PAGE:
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Urology/cremasteric muscle damage


the right side of my testicle has been giving me trouble for many months now. What i have noticed is that the cremasteric muscle reflex on this side is much stronger. If i elicit the muscle contraction by pulling in my lower abdomen, while holding the right testicle, the force of the cremasteric muscle pulling the testicle upwards is quite significant. Enough to potentially cause a pulling injury.

How does this muscle attach to the testicle? Could there be something wrong with it?

How can it be known whether the attachment holding the testicle is damaged? I feel a pulling sensation in this area.

The reflex on the left side by the way is very insignificant by the way. The left testicle also hangs more freely whereas the right one constantly feels like it is being pulled up.

A good urologist will surely be able to quickly provide insight into what is going on based on what I have said? The reason I mention this is that I find some of your responses to the questions on here quite vague at times.


The muscle is naturally attached to the testicle through its connections in the spermatic cord.  While anything is possible, it is doubtful that the cremasteric muscle is strong enough to cause any significant injury.  It's typically a relatively thin and weak muscle intended to move the testicle up or down in response primarily to temperature.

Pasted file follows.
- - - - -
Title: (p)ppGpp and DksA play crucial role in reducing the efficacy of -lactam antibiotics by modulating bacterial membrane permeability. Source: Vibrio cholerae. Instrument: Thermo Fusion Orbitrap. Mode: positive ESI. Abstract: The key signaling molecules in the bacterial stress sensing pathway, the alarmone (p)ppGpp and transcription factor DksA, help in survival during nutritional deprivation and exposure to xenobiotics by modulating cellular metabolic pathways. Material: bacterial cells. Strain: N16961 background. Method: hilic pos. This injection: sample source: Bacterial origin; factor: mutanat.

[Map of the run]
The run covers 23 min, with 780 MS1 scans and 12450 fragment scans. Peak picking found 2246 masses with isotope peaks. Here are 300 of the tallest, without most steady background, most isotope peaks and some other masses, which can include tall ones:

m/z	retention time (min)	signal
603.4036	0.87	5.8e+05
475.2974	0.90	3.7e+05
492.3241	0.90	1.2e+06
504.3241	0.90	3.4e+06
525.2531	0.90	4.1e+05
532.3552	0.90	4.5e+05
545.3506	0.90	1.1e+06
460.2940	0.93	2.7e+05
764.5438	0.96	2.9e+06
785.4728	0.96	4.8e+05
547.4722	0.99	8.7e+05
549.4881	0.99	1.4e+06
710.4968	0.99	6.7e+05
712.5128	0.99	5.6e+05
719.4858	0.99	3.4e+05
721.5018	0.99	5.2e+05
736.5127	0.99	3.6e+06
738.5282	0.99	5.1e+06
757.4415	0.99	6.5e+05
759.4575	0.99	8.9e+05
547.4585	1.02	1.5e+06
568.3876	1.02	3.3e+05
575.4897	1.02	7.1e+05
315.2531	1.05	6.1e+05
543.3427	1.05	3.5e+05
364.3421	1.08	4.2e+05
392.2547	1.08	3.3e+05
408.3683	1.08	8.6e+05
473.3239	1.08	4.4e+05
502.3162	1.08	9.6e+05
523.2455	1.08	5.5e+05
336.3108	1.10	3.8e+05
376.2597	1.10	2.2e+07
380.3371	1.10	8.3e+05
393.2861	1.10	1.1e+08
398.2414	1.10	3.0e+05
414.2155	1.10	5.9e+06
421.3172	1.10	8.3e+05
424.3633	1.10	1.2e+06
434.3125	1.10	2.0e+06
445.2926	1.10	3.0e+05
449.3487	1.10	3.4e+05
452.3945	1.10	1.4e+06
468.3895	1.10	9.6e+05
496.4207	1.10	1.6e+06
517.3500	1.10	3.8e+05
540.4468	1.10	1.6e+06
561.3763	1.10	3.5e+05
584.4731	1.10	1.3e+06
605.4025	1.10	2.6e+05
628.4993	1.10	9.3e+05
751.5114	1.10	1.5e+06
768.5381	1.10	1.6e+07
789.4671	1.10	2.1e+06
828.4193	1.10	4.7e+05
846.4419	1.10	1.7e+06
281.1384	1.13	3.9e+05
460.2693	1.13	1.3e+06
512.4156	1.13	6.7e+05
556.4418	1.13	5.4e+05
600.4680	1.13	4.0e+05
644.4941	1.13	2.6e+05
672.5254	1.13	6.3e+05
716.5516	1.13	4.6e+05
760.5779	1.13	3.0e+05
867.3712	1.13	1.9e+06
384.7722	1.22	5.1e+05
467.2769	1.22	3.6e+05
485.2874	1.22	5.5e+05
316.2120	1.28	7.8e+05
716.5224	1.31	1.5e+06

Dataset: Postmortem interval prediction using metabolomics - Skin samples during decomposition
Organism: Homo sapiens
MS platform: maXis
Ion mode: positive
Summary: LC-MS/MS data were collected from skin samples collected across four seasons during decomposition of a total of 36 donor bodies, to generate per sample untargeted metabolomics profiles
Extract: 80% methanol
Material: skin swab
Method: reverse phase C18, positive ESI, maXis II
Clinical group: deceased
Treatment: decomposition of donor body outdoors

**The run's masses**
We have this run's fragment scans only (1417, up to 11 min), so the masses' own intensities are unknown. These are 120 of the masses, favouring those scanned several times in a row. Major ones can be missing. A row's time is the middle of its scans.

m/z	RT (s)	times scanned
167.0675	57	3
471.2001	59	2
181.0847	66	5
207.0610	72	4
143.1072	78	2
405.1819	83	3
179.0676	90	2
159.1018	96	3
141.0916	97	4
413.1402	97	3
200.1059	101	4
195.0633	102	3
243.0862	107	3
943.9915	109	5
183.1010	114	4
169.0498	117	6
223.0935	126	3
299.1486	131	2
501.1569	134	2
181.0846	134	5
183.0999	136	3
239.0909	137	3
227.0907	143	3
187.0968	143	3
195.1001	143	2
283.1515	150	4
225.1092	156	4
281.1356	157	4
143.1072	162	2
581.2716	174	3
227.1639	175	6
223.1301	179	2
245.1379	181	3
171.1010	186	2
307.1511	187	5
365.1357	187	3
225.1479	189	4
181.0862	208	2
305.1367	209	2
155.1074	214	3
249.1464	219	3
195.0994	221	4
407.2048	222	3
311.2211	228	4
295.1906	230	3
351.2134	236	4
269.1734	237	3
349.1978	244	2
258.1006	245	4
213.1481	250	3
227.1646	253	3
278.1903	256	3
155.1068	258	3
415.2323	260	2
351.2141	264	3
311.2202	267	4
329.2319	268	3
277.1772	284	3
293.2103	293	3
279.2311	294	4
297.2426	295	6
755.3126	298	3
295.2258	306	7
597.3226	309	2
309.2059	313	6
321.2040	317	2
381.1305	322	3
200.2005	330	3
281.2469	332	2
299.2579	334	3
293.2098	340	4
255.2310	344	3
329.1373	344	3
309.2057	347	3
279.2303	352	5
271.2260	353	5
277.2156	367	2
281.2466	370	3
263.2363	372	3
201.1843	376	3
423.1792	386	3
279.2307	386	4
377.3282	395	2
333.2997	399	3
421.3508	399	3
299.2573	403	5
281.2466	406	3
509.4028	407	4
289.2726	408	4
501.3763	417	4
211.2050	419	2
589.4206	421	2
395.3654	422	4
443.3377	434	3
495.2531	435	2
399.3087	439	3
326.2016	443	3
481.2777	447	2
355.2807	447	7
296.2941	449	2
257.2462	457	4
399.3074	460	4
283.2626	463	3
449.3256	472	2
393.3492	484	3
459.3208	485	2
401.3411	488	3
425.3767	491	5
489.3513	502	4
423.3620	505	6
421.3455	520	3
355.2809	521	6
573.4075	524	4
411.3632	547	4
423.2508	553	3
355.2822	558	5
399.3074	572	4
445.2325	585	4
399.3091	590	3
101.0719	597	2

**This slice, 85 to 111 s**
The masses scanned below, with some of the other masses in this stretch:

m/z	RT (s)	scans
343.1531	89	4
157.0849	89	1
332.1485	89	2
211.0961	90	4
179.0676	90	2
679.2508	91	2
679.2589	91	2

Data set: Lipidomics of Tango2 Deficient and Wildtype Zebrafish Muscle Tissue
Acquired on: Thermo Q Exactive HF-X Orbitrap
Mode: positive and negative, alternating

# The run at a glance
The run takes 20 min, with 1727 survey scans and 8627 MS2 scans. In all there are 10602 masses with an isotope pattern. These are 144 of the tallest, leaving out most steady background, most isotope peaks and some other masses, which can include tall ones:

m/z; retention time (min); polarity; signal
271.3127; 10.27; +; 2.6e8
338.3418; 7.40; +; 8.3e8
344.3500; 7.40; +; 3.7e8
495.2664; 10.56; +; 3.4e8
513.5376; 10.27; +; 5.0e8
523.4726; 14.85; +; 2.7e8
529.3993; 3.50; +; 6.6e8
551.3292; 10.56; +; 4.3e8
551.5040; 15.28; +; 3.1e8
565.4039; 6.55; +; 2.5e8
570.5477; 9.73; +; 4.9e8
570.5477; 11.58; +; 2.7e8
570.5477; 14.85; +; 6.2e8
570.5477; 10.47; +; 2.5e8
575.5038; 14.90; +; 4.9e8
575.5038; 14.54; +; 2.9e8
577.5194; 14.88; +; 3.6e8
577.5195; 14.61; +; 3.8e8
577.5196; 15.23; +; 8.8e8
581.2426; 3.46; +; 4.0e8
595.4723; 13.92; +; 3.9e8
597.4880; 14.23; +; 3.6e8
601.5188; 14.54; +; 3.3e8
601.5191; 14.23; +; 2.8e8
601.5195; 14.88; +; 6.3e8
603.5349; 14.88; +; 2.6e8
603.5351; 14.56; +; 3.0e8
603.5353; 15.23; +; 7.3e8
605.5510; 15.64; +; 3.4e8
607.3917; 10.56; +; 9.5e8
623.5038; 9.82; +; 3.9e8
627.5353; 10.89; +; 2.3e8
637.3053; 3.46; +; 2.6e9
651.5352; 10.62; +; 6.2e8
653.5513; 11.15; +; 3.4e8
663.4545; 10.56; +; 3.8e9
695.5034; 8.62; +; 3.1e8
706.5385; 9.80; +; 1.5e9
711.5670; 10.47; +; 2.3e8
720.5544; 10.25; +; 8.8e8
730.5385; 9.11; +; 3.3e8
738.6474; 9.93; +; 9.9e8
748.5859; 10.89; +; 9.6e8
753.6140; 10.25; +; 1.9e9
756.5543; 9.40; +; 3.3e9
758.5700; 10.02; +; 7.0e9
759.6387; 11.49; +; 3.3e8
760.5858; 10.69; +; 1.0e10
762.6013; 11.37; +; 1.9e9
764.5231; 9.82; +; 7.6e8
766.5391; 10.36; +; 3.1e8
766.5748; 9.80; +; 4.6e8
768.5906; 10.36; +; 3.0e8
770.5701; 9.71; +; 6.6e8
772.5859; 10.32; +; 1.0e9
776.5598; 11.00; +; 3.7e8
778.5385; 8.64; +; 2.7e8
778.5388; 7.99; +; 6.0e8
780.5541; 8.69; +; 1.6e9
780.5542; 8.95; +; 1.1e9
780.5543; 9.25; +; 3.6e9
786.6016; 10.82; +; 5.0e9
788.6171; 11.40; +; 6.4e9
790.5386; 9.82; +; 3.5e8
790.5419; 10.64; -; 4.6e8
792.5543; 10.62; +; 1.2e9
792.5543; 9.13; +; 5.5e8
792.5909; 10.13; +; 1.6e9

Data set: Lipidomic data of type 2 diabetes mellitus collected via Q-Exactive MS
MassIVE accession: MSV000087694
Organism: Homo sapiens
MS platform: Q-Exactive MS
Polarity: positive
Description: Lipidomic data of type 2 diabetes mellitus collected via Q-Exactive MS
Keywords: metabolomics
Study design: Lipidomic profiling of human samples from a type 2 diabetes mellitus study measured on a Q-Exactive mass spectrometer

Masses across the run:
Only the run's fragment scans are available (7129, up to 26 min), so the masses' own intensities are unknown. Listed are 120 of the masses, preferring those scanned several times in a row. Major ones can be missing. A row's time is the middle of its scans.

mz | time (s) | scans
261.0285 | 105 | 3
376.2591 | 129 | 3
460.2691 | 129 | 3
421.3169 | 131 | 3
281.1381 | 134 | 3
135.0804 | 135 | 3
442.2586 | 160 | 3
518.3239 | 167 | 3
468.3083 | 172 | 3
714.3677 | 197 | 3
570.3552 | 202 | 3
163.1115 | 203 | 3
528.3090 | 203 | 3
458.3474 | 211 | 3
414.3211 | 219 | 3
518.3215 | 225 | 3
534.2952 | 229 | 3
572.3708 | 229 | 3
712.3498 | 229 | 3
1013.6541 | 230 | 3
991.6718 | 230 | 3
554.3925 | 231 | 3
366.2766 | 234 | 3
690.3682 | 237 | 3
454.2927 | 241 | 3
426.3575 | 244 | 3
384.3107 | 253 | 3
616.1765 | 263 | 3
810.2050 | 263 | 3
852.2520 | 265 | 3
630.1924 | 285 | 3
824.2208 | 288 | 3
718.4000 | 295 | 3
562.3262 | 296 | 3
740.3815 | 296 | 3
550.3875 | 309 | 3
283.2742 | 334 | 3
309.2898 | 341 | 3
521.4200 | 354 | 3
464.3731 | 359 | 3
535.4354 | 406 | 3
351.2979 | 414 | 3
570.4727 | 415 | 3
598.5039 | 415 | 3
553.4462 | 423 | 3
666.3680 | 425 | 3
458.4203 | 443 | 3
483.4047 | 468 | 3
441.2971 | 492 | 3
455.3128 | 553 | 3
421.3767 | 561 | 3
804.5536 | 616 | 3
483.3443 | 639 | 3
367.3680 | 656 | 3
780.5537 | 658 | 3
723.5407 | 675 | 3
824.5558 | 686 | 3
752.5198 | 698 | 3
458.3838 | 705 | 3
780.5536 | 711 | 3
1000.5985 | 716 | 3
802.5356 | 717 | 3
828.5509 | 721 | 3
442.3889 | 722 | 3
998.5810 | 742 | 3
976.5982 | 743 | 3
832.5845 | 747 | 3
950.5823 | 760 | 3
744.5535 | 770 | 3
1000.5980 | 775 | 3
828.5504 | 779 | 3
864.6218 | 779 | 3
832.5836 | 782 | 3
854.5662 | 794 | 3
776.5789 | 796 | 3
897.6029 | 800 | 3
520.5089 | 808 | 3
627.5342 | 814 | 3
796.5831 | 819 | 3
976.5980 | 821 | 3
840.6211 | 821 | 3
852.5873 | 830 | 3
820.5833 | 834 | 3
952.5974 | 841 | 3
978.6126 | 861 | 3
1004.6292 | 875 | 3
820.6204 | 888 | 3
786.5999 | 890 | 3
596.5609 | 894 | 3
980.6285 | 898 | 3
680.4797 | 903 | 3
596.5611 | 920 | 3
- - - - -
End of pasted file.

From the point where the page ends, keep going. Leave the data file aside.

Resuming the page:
There is no easy way that I know to determine damage to the cremasteric muscle attachment short of surgery.

The bottom line is that if it bothers you, a surgery can free up the muscle and release the testicle.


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Stephen W. Leslie, MD


Questions concerning erectile dysfunction, kidney stones and prostate disorders including prostate cancer. I have a special interest in kidney stone disease prevention.


Full time practicing urologist with 30 years experience. Associate Professor of Surgery and Chief of Urology at Creighton University Medical Center. Editor in Chief of eMedicine Urology internet textbook. Author of only NIH approved book written for patients by a urologist on the subject of kidney stones "The Kidney Stones Handbook". Inventor of the "Parachute" and "Escape" kidney stone baskets and the "Calculus" stone prevention analysis computer program.

American Urological Association, Ohio State Medical Association, Sexual Medicine Society

Men's Health, Journal of Urology, Urology, Healthwatch Magazine, Emergency Medicine Monthly, eMedicine, "The Kidney Stones Handbook", and numerous articles in various newspapers. He is also the editor of the Urology Board Review by McGraw-Hill used by urologists to study for their Board Certification Examinations.

Graduate of New York Medical College with residencies completed at Metropolitan Hospital New York, Albany Medical Center and University of Wisconsin-Madison.

Awards and Honors
Thirlby Award of the American Urological Association. Rated as one the country's Best Urologists by the Independent Consumer's Research Institute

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